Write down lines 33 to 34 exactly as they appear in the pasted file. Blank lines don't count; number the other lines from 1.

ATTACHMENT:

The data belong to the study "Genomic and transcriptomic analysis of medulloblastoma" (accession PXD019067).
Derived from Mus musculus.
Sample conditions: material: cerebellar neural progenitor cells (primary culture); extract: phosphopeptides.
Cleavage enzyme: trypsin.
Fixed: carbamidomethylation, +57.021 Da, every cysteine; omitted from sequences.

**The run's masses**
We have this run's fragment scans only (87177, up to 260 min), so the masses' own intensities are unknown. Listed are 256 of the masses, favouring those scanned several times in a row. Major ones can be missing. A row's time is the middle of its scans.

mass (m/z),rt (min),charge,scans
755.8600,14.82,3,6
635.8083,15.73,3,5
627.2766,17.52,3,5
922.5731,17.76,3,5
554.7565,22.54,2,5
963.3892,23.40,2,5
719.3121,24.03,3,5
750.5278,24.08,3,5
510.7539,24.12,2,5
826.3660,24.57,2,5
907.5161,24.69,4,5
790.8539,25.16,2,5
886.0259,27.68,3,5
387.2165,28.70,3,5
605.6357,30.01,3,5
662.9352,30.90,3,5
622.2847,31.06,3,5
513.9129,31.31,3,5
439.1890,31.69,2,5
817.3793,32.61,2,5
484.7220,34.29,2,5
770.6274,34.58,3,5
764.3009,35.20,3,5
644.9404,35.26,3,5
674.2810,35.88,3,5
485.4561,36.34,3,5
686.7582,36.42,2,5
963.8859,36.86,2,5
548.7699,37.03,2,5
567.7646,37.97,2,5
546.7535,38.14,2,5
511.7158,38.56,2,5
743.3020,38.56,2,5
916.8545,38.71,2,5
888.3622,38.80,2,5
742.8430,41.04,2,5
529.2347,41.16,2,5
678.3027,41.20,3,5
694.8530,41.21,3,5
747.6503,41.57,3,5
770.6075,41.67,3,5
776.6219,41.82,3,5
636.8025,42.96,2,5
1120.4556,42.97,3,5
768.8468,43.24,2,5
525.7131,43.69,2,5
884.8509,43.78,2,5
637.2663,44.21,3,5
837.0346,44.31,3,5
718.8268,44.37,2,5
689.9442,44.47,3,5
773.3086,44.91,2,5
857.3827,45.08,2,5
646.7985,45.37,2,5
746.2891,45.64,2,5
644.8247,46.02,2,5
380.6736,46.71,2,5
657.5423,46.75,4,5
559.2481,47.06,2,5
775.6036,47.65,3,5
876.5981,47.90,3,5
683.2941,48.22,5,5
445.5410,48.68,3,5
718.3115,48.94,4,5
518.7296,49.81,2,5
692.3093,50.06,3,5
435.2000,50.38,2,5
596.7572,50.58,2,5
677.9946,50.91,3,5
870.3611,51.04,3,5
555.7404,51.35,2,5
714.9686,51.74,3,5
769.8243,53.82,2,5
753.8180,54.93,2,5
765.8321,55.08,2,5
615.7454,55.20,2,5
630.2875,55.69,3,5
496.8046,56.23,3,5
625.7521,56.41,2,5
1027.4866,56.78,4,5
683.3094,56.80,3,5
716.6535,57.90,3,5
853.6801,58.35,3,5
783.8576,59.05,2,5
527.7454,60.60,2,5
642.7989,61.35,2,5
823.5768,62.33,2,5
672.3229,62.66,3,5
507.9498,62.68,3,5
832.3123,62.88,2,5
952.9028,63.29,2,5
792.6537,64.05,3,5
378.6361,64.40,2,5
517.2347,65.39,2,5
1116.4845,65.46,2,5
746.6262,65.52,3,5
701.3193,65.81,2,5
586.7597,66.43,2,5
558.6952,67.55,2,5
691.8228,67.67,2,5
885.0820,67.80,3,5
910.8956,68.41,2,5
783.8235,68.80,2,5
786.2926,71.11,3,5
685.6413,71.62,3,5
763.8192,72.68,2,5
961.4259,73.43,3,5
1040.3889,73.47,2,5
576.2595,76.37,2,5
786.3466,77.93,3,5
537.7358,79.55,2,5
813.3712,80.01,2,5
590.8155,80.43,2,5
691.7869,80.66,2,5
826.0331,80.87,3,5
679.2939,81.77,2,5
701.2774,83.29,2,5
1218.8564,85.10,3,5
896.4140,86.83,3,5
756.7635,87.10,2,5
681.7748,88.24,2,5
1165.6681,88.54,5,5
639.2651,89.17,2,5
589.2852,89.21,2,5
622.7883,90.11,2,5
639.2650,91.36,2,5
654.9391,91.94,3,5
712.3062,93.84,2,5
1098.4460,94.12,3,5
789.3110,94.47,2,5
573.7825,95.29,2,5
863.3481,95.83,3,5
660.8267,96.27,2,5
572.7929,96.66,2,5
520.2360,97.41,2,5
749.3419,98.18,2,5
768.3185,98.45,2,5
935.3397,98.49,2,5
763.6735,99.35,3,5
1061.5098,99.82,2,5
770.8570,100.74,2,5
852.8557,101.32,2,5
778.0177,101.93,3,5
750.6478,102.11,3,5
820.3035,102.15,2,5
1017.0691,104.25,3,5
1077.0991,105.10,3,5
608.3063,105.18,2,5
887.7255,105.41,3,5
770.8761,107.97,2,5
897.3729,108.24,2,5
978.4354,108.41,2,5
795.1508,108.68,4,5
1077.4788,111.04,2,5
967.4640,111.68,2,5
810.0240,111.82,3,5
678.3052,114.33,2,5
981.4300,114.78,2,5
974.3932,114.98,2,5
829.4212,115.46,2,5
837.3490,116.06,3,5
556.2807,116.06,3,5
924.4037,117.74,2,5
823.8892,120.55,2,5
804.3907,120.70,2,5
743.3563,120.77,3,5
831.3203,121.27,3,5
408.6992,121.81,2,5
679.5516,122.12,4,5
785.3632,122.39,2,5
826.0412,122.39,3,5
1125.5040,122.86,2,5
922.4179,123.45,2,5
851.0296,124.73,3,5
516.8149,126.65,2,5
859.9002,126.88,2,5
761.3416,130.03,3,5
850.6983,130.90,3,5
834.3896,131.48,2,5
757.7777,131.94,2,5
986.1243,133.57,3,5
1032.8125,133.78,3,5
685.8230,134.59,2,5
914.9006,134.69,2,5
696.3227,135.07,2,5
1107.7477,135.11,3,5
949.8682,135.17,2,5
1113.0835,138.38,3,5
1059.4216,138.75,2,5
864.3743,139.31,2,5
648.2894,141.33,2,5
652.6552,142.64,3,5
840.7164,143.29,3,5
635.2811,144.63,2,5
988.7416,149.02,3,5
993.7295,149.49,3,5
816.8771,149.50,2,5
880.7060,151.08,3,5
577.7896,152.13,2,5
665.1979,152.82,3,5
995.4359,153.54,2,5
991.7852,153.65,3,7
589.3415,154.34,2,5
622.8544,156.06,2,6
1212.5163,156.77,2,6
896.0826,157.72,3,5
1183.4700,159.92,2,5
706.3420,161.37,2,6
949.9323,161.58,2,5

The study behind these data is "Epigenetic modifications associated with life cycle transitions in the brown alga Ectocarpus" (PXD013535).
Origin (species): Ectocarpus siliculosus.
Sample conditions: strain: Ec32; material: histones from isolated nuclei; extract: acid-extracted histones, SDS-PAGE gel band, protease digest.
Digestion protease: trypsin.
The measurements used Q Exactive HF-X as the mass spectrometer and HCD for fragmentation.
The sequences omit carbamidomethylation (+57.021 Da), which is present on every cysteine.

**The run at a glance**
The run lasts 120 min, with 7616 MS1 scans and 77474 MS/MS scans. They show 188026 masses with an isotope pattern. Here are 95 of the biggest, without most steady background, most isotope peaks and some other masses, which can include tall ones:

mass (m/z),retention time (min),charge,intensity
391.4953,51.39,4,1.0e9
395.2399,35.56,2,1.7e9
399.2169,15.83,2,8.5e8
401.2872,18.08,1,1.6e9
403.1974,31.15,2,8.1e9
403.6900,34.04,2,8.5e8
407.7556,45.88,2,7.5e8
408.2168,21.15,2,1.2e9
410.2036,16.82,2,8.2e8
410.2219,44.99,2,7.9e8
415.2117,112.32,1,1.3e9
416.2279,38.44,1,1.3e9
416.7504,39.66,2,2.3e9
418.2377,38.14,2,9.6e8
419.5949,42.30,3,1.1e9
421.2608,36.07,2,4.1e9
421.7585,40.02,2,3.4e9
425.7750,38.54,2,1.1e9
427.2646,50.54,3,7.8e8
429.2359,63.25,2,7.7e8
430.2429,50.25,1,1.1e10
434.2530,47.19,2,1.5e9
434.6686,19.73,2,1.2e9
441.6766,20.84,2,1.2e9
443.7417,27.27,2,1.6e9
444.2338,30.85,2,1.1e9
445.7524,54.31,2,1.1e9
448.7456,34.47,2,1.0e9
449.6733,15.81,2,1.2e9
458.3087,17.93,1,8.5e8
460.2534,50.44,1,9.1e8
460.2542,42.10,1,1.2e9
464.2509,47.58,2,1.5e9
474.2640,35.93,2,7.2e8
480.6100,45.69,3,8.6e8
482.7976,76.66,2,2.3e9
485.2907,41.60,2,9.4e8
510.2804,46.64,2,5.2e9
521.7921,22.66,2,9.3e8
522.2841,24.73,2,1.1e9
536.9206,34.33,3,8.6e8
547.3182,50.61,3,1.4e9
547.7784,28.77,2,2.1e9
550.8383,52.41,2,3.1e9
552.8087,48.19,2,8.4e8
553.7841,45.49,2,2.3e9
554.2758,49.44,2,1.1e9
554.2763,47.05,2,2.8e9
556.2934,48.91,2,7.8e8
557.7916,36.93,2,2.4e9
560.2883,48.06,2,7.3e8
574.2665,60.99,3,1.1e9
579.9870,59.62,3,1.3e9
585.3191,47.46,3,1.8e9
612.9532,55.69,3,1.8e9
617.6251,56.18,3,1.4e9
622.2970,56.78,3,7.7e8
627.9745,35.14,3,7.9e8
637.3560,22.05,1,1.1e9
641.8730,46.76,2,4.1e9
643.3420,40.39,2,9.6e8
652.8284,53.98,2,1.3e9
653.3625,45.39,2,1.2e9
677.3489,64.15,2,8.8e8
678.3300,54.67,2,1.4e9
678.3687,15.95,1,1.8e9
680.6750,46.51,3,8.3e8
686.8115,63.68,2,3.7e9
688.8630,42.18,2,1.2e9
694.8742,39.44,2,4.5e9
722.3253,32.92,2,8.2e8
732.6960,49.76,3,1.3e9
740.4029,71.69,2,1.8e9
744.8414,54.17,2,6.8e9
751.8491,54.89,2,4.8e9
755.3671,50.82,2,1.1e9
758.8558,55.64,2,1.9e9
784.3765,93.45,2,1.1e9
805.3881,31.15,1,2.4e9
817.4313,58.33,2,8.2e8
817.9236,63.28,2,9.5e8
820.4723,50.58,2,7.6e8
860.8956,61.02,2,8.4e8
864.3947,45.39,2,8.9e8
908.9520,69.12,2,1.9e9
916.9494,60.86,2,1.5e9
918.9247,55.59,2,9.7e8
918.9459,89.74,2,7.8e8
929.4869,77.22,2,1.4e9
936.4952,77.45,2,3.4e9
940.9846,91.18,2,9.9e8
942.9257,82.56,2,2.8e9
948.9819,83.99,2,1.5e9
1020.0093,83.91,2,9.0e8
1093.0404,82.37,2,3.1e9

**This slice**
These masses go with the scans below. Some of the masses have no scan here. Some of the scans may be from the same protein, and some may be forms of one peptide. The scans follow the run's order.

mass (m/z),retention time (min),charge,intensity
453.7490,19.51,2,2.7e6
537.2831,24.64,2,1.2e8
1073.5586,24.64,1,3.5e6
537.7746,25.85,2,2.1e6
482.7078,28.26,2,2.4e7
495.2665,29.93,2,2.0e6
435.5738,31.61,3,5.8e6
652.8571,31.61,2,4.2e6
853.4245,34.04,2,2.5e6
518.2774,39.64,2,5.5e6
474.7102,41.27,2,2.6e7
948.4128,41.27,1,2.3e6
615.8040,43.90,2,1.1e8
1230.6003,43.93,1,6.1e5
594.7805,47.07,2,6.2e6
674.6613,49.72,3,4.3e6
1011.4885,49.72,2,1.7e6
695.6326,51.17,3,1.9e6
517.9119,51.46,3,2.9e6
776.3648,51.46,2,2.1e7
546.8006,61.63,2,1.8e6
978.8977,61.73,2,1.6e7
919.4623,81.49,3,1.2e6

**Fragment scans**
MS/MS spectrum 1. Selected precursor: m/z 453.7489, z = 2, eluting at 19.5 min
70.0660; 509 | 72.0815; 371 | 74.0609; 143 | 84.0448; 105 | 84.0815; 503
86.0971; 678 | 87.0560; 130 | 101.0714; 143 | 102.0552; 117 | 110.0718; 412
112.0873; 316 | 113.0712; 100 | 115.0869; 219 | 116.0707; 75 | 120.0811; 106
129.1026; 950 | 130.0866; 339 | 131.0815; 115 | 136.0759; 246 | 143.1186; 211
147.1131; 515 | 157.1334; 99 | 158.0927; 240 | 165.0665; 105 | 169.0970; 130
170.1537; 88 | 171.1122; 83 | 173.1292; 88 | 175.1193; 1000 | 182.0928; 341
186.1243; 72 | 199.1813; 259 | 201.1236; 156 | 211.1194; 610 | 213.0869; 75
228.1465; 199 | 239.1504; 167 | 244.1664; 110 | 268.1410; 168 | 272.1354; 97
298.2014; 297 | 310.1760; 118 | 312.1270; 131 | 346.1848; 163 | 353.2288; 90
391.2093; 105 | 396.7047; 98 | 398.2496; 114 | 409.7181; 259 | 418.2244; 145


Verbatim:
674.2810,35.88,3,5
485.4561,36.34,3,5